The silk weaving process begins when cultivated larvae cocoons that are harvested from mulberry trees are dissolved in water. Then, the artisan attaches the individual fibers into a spinning reel.
The people of Cambodia have worn traditional silk garments since the 12th century and they passed on the silk weaving tradition from generation to generation. Before the Khmer Rouge took power, Cambodia produced more than 300 thousand pounds of silk. After the Khmer Rouge era, the mulberry tree and human population were drastically reduced and silk production dropped to only two thousand pounds per year.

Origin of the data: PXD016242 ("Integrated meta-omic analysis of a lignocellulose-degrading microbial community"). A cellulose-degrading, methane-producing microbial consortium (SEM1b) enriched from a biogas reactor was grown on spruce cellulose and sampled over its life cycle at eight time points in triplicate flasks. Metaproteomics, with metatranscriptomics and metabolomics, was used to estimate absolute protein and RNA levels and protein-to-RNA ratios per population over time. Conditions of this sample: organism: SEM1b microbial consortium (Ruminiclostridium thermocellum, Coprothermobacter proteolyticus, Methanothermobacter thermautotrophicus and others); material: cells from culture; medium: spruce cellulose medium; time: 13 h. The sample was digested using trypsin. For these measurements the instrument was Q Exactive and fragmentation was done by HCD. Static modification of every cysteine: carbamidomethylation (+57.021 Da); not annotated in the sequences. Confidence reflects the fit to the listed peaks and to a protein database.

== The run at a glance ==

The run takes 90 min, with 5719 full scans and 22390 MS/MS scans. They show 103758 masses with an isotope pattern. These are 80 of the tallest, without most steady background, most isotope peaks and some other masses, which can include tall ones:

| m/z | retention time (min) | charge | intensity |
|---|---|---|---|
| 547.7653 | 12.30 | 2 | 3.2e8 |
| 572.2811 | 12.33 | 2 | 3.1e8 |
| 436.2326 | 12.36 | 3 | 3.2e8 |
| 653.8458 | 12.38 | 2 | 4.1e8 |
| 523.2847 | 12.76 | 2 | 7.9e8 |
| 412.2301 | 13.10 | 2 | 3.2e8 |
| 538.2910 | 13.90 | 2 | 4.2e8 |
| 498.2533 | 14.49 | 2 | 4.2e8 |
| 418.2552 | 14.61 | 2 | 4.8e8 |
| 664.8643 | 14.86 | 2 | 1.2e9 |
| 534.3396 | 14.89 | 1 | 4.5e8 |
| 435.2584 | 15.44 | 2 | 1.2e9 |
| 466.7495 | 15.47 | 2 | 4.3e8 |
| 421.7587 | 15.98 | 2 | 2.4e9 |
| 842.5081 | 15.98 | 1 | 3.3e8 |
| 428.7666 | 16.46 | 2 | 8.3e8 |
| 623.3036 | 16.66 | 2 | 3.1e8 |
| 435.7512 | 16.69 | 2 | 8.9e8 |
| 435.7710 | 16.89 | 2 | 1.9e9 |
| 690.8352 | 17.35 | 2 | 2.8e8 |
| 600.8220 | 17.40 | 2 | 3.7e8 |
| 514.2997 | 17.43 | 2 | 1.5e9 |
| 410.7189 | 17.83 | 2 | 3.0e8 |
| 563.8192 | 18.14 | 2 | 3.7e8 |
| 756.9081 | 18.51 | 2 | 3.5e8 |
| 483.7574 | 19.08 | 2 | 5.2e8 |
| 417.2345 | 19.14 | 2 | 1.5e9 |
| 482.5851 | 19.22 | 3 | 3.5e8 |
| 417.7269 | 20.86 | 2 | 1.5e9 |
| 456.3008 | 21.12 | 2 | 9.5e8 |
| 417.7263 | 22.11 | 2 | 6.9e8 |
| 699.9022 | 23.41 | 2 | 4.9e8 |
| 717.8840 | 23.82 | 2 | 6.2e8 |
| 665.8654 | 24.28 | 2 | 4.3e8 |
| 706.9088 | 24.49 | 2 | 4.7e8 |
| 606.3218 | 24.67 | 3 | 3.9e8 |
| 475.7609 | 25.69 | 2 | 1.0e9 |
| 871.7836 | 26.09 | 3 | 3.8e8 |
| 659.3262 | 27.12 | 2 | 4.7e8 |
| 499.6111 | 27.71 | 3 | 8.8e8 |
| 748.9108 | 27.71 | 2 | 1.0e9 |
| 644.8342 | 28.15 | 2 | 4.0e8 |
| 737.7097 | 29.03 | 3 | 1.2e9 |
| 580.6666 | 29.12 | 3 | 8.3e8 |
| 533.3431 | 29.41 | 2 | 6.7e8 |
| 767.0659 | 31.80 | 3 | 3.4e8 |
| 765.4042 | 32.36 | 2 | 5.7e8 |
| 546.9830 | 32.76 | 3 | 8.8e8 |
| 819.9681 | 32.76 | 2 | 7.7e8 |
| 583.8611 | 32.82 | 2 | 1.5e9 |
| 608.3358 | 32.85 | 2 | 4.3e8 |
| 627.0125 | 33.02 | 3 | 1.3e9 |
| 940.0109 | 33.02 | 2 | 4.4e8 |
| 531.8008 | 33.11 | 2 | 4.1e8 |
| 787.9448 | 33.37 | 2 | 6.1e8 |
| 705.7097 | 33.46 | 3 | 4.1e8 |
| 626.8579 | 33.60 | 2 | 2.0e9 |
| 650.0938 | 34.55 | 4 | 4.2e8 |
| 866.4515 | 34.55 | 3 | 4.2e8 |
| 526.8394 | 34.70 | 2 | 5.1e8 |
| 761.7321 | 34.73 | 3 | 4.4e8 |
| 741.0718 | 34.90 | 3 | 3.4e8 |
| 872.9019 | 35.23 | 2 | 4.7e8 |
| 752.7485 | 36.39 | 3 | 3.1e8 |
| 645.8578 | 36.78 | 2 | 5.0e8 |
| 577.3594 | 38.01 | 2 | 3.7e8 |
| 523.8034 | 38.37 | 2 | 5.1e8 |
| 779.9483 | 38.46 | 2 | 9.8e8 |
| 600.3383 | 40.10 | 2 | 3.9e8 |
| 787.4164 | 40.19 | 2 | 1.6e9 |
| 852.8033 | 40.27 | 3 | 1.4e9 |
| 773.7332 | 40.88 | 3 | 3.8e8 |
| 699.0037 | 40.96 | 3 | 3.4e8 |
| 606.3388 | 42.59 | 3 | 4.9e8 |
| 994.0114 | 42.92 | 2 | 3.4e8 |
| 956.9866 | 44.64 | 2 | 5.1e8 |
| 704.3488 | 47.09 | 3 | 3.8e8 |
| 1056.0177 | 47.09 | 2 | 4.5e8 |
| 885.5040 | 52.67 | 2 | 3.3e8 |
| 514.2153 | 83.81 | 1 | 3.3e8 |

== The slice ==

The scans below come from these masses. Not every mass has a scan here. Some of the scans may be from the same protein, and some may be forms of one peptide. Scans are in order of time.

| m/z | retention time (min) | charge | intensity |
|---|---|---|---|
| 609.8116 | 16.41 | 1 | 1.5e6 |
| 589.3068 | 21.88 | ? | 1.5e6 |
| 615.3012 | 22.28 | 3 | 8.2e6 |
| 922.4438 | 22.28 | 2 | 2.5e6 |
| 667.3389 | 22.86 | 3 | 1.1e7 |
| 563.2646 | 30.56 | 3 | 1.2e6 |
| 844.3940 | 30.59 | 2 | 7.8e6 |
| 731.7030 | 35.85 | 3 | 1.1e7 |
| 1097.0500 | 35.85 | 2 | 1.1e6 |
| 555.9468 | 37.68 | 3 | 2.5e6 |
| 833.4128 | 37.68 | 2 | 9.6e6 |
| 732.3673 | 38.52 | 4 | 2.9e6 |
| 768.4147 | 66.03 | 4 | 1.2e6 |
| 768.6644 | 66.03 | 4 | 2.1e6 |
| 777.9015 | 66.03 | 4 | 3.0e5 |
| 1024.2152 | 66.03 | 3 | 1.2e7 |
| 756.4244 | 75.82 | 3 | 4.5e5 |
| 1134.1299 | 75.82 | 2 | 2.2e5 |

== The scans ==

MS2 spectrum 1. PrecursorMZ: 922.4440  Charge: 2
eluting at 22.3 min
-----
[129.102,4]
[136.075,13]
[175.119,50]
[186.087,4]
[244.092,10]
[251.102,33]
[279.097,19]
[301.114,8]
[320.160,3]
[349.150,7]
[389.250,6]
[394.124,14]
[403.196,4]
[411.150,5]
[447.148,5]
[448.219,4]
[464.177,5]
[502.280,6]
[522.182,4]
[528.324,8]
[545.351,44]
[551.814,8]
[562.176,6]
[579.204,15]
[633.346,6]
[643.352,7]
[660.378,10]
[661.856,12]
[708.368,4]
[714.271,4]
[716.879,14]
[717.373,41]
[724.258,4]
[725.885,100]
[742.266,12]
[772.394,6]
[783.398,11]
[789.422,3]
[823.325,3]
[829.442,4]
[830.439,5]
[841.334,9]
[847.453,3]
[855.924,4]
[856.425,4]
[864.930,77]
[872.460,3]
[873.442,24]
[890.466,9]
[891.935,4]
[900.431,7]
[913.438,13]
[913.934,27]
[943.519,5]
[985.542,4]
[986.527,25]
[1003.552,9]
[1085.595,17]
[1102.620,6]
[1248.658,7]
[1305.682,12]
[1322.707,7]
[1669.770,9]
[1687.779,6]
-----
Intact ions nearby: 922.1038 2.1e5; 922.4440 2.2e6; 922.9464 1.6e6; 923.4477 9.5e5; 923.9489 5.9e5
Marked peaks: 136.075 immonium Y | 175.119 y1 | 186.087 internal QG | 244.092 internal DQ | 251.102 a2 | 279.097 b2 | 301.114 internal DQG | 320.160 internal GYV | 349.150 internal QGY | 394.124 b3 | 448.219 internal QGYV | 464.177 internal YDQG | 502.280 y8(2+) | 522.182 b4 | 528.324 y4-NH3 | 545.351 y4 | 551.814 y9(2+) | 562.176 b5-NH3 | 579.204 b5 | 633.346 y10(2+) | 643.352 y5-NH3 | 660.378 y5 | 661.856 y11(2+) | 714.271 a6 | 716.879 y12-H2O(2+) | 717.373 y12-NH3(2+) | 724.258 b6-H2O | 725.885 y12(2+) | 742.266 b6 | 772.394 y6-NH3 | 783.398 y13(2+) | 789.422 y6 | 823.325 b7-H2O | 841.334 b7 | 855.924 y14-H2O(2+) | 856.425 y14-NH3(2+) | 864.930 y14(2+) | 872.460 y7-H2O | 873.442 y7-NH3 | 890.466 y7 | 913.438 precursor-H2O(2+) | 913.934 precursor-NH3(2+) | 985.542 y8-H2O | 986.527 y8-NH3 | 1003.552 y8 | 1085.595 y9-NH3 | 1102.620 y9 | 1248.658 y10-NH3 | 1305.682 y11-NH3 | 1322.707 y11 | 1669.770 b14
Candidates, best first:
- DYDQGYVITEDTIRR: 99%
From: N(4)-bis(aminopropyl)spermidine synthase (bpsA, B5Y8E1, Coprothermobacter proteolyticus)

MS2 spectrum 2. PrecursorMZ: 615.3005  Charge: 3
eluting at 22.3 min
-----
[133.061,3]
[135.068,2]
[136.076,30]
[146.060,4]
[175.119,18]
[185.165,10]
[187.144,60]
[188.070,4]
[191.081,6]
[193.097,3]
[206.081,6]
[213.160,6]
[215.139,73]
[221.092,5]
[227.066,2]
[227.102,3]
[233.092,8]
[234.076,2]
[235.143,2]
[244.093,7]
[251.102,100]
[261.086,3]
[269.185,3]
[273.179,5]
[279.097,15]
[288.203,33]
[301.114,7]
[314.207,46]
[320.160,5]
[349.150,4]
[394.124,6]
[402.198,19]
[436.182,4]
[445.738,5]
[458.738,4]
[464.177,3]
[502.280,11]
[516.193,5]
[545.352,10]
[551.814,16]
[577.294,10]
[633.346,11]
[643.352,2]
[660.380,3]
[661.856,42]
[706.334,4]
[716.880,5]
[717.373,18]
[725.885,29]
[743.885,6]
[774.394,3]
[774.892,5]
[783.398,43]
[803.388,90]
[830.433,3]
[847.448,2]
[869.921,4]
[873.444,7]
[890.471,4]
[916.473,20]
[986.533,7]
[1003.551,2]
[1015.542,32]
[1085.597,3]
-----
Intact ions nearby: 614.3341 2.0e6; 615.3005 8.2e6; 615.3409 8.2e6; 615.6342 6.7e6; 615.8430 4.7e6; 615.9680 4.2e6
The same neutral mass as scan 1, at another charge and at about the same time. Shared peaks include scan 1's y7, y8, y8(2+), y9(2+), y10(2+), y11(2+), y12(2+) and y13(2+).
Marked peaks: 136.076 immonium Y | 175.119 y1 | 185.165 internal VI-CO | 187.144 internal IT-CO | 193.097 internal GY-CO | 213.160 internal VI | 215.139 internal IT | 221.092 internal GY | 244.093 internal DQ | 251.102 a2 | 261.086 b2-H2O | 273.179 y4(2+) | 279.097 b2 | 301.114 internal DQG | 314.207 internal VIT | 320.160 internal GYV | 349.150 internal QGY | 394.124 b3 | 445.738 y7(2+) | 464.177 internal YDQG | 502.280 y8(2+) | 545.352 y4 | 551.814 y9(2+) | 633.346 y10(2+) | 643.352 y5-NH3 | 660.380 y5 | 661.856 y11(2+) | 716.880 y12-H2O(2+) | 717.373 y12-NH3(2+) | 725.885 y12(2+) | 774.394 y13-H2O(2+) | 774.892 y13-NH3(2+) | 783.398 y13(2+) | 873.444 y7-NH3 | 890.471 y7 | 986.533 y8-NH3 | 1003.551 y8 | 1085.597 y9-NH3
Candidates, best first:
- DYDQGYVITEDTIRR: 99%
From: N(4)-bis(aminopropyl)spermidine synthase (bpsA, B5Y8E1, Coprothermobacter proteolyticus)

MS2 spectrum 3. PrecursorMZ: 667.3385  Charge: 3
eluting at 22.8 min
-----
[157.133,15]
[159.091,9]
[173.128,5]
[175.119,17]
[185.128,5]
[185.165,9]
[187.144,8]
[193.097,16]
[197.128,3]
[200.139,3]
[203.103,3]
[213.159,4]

Today, surviving silk producers are trying to keep the tradition alive by overcoming obstacles such as profit margin declines. Because the demand of silk has decreased and the price of imported raw silk has increased due to tax regulations, manufacturers have been forced to lower their sales prices.Cambodian silk garment production is part of the nation’s identity, but it is currently in jeopardy. You can help us save this age-old tradition by simply clicking on the link below.